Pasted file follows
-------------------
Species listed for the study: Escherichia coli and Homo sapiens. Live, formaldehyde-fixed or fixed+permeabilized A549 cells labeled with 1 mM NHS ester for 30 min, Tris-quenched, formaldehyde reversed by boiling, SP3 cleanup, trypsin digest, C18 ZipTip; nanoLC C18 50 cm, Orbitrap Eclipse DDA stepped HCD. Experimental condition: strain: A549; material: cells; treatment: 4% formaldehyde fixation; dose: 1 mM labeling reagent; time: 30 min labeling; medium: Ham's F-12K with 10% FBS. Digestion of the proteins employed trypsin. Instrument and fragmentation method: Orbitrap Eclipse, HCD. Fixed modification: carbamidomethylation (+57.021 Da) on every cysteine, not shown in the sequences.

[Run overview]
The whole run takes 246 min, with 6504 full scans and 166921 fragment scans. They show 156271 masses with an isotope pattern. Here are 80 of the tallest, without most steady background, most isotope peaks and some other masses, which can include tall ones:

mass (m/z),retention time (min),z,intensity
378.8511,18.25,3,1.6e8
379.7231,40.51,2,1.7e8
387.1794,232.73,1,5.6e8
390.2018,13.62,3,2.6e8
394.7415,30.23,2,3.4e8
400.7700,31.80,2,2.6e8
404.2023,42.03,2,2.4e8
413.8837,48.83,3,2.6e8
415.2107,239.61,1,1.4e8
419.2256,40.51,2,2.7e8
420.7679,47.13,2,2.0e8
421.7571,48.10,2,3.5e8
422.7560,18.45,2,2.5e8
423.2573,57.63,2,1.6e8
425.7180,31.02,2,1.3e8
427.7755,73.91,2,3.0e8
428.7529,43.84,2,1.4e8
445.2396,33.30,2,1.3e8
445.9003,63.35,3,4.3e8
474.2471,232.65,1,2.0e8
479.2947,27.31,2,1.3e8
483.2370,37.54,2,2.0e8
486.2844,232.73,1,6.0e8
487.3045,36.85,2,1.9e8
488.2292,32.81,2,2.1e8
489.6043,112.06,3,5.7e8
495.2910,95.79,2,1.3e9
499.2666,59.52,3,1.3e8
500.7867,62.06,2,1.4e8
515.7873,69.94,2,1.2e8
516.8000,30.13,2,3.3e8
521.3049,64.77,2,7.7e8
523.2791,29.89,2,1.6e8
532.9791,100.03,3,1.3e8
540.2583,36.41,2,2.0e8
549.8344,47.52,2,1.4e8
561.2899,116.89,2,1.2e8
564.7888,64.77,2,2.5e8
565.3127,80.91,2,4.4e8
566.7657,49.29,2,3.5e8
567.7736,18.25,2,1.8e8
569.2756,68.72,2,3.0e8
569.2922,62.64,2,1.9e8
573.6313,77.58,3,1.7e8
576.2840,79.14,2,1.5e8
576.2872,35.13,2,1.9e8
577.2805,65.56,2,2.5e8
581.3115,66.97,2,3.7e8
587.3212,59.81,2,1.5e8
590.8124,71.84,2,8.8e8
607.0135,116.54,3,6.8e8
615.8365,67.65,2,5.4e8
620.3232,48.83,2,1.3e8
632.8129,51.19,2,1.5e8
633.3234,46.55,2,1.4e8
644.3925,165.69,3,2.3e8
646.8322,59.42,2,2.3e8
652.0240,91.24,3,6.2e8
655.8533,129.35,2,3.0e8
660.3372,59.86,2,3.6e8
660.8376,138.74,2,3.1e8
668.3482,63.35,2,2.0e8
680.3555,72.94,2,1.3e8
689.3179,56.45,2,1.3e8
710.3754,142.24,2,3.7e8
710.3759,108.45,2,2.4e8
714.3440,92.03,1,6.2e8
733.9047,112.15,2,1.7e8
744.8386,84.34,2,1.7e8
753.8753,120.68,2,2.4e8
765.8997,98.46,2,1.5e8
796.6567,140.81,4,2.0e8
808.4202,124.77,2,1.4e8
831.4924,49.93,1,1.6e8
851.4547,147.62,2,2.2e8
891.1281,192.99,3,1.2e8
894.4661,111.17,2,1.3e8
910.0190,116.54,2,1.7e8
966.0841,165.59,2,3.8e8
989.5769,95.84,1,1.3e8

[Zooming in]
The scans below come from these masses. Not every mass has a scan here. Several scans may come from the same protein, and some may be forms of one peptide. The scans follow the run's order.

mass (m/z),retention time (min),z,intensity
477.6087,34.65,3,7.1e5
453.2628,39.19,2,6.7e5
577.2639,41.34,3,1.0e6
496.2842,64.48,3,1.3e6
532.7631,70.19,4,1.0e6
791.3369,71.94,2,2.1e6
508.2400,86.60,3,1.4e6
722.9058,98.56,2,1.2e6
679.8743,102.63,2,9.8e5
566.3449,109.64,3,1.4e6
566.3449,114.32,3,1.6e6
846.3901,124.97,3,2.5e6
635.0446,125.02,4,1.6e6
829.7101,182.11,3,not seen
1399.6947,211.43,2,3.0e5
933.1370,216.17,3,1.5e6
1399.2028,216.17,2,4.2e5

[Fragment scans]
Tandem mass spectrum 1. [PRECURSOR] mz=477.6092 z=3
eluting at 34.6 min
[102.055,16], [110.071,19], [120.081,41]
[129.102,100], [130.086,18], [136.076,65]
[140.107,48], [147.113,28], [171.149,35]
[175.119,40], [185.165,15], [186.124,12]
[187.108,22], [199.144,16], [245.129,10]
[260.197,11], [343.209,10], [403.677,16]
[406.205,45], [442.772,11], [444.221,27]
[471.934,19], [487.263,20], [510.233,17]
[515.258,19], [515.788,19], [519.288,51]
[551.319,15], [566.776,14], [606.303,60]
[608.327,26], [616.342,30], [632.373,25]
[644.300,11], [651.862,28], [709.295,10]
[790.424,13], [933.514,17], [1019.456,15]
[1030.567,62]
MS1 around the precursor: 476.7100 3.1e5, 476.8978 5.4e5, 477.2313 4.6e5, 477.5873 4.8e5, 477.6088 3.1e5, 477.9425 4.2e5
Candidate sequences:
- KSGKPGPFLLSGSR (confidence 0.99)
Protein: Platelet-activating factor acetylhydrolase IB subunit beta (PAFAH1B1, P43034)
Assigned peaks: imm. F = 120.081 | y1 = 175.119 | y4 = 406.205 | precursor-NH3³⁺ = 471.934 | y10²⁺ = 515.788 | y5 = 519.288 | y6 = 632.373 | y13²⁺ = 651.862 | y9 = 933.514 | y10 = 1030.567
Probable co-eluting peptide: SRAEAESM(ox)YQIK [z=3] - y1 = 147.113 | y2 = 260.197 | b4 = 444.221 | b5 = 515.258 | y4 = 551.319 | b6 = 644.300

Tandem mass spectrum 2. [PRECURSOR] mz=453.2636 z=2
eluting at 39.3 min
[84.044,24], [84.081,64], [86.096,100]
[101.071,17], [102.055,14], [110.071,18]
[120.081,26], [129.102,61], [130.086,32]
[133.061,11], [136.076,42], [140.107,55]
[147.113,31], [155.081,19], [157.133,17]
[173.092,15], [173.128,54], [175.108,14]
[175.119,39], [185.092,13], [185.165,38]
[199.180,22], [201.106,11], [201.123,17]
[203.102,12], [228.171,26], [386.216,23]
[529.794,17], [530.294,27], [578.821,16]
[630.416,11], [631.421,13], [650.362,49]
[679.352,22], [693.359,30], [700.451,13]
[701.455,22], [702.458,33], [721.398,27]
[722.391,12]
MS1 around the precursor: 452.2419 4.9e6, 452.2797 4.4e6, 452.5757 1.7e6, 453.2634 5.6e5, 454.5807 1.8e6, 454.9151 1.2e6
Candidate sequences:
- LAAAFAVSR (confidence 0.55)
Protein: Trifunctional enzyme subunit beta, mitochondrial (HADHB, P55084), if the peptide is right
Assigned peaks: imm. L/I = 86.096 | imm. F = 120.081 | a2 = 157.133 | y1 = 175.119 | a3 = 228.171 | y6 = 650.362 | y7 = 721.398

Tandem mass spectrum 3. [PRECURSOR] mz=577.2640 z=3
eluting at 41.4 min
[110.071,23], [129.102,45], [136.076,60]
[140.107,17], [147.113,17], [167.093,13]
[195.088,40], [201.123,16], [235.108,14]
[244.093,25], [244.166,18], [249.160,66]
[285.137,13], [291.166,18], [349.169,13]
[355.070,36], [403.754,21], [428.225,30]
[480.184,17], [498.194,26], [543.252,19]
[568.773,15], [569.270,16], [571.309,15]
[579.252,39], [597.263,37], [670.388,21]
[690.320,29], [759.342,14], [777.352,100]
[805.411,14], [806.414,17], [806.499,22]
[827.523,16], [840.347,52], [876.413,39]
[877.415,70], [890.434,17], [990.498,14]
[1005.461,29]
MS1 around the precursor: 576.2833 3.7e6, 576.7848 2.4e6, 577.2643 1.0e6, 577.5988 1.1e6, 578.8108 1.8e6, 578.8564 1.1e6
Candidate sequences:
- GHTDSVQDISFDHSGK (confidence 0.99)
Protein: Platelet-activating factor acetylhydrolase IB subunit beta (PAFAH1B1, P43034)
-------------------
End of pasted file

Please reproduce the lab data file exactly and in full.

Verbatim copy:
Species listed for the study: Escherichia coli and Homo sapiens. Live, formaldehyde-fixed or fixed+permeabilized A549 cells labeled with 1 mM NHS ester for 30 min, Tris-quenched, formaldehyde reversed by boiling, SP3 cleanup, trypsin digest, C18 ZipTip; nanoLC C18 50 cm, Orbitrap Eclipse DDA stepped HCD. Experimental condition: strain: A549; material: cells; treatment: 4% formaldehyde fixation; dose: 1 mM labeling reagent; time: 30 min labeling; medium: Ham's F-12K with 10% FBS. Digestion of the proteins employed trypsin. Instrument and fragmentation method: Orbitrap Eclipse, HCD. Fixed modification: carbamidomethylation (+57.021 Da) on every cysteine, not shown in the sequences.

[Run overview]
The whole run takes 246 min, with 6504 full scans and 166921 fragment scans. They show 156271 masses with an isotope pattern. Here are 80 of the tallest, without most steady background, most isotope peaks and some other masses, which can include tall ones:

mass (m/z),retention time (min),z,intensity
378.8511,18.25,3,1.6e8
379.7231,40.51,2,1.7e8
387.1794,232.73,1,5.6e8
390.2018,13.62,3,2.6e8
394.7415,30.23,2,3.4e8
400.7700,31.80,2,2.6e8
404.2023,42.03,2,2.4e8
413.8837,48.83,3,2.6e8
415.2107,239.61,1,1.4e8
419.2256,40.51,2,2.7e8
420.7679,47.13,2,2.0e8
421.7571,48.10,2,3.5e8
422.7560,18.45,2,2.5e8
423.2573,57.63,2,1.6e8
425.7180,31.02,2,1.3e8
427.7755,73.91,2,3.0e8
428.7529,43.84,2,1.4e8
445.2396,33.30,2,1.3e8
445.9003,63.35,3,4.3e8
474.2471,232.65,1,2.0e8
479.2947,27.31,2,1.3e8
483.2370,37.54,2,2.0e8
486.2844,232.73,1,6.0e8
487.3045,36.85,2,1.9e8
488.2292,32.81,2,2.1e8
489.6043,112.06,3,5.7e8
495.2910,95.79,2,1.3e9
499.2666,59.52,3,1.3e8
500.7867,62.06,2,1.4e8
515.7873,69.94,2,1.2e8
516.8000,30.13,2,3.3e8
521.3049,64.77,2,7.7e8
523.2791,29.89,2,1.6e8
532.9791,100.03,3,1.3e8
540.2583,36.41,2,2.0e8
549.8344,47.52,2,1.4e8
561.2899,116.89,2,1.2e8
564.7888,64.77,2,2.5e8
565.3127,80.91,2,4.4e8
566.7657,49.29,2,3.5e8
567.7736,18.25,2,1.8e8
569.2756,68.72,2,3.0e8
569.2922,62.64,2,1.9e8
573.6313,77.58,3,1.7e8
576.2840,79.14,2,1.5e8
576.2872,35.13,2,1.9e8
577.2805,65.56,2,2.5e8
581.3115,66.97,2,3.7e8
587.3212,59.81,2,1.5e8
590.8124,71.84,2,8.8e8
607.0135,116.54,3,6.8e8
615.8365,67.65,2,5.4e8
620.3232,48.83,2,1.3e8
632.8129,51.19,2,1.5e8
633.3234,46.55,2,1.4e8
644.3925,165.69,3,2.3e8
646.8322,59.42,2,2.3e8
652.0240,91.24,3,6.2e8
655.8533,129.35,2,3.0e8
660.3372,59.86,2,3.6e8
660.8376,138.74,2,3.1e8
668.3482,63.35,2,2.0e8
680.3555,72.94,2,1.3e8
689.3179,56.45,2,1.3e8
710.3754,142.24,2,3.7e8
710.3759,108.45,2,2.4e8
714.3440,92.03,1,6.2e8
733.9047,112.15,2,1.7e8
744.8386,84.34,2,1.7e8
753.8753,120.68,2,2.4e8
765.8997,98.46,2,1.5e8
796.6567,140.81,4,2.0e8
808.4202,124.77,2,1.4e8
831.4924,49.93,1,1.6e8
851.4547,147.62,2,2.2e8
891.1281,192.99,3,1.2e8
894.4661,111.17,2,1.3e8
910.0190,116.54,2,1.7e8
966.0841,165.59,2,3.8e8
989.5769,95.84,1,1.3e8

[Zooming in]
The scans below come from these masses. Not every mass has a scan here. Several scans may come from the same protein, and some may be forms of one peptide. The scans follow the run's order.

mass (m/z),retention time (min),z,intensity
477.6087,34.65,3,7.1e5
453.2628,39.19,2,6.7e5
577.2639,41.34,3,1.0e6
496.2842,64.48,3,1.3e6
532.7631,70.19,4,1.0e6
791.3369,71.94,2,2.1e6
508.2400,86.60,3,1.4e6
722.9058,98.56,2,1.2e6
679.8743,102.63,2,9.8e5
566.3449,109.64,3,1.4e6
566.3449,114.32,3,1.6e6
846.3901,124.97,3,2.5e6
635.0446,125.02,4,1.6e6
829.7101,182.11,3,not seen
1399.6947,211.43,2,3.0e5
933.1370,216.17,3,1.5e6
1399.2028,216.17,2,4.2e5

[Fragment scans]
Tandem mass spectrum 1. [PRECURSOR] mz=477.6092 z=3
eluting at 34.6 min
[102.055,16], [110.071,19], [120.081,41]
[129.102,100], [130.086,18], [136.076,65]
[140.107,48], [147.113,28], [171.149,35]
[175.119,40], [185.165,15], [186.124,12]
[187.108,22], [199.144,16], [245.129,10]
[260.197,11], [343.209,10], [403.677,16]
[406.205,45], [442.772,11], [444.221,27]
[471.934,19], [487.263,20], [510.233,17]
[515.258,19], [515.788,19], [519.288,51]
[551.319,15], [566.776,14], [606.303,60]
[608.327,26], [616.342,30], [632.373,25]
[644.300,11], [651.862,28], [709.295,10]
[790.424,13], [933.514,17], [1019.456,15]
[1030.567,62]
MS1 around the precursor: 476.7100 3.1e5, 476.8978 5.4e5, 477.2313 4.6e5, 477.5873 4.8e5, 477.6088 3.1e5, 477.9425 4.2e5
Candidate sequences:
- KSGKPGPFLLSGSR (confidence 0.99)
Protein: Platelet-activating factor acetylhydrolase IB subunit beta (PAFAH1B1, P43034)
Assigned peaks: imm. F = 120.081 | y1 = 175.119 | y4 = 406.205 | precursor-NH3³⁺ = 471.934 | y10²⁺ = 515.788 | y5 = 519.288 | y6 = 632.373 | y13²⁺ = 651.862 | y9 = 933.514 | y10 = 1030.567
Probable co-eluting peptide: SRAEAESM(ox)YQIK [z=3] - y1 = 147.113 | y2 = 260.197 | b4 = 444.221 | b5 = 515.258 | y4 = 551.319 | b6 = 644.300

Tandem mass spectrum 2. [PRECURSOR] mz=453.2636 z=2
eluting at 39.3 min
[84.044,24], [84.081,64], [86.096,100]
[101.071,17], [102.055,14], [110.071,18]
[120.081,26], [129.102,61], [130.086,32]
[133.061,11], [136.076,42], [140.107,55]
[147.113,31], [155.081,19], [157.133,17]
[173.092,15], [173.128,54], [175.108,14]
[175.119,39], [185.092,13], [185.165,38]
[199.180,22], [201.106,11], [201.123,17]
[203.102,12], [228.171,26], [386.216,23]
[529.794,17], [530.294,27], [578.821,16]
[630.416,11], [631.421,13], [650.362,49]
[679.352,22], [693.359,30], [700.451,13]
[701.455,22], [702.458,33], [721.398,27]
[722.391,12]
MS1 around the precursor: 452.2419 4.9e6, 452.2797 4.4e6, 452.5757 1.7e6, 453.2634 5.6e5, 454.5807 1.8e6, 454.9151 1.2e6
Candidate sequences:
- LAAAFAVSR (confidence 0.55)
Protein: Trifunctional enzyme subunit beta, mitochondrial (HADHB, P55084), if the peptide is right
Assigned peaks: imm. L/I = 86.096 | imm. F = 120.081 | a2 = 157.133 | y1 = 175.119 | a3 = 228.171 | y6 = 650.362 | y7 = 721.398

Tandem mass spectrum 3. [PRECURSOR] mz=577.2640 z=3
eluting at 41.4 min
[110.071,23], [129.102,45], [136.076,60]
[140.107,17], [147.113,17], [167.093,13]
[195.088,40], [201.123,16], [235.108,14]
[244.093,25], [244.166,18], [249.160,66]
[285.137,13], [291.166,18], [349.169,13]
[355.070,36], [403.754,21], [428.225,30]
[480.184,17], [498.194,26], [543.252,19]
[568.773,15], [569.270,16], [571.309,15]
[579.252,39], [597.263,37], [670.388,21]
[690.320,29], [759.342,14], [777.352,100]
[805.411,14], [806.414,17], [806.499,22]
[827.523,16], [840.347,52], [876.413,39]
[877.415,70], [890.434,17], [990.498,14]
[1005.461,29]
MS1 around the precursor: 576.2833 3.7e6, 576.7848 2.4e6, 577.2643 1.0e6, 577.5988 1.1e6, 578.8108 1.8e6, 578.8564 1.1e6
Candidate sequences:
- GHTDSVQDISFDHSGK (confidence 0.99)
Protein: Platelet-activating factor acetylhydrolase IB subunit beta (PAFAH1B1, P43034)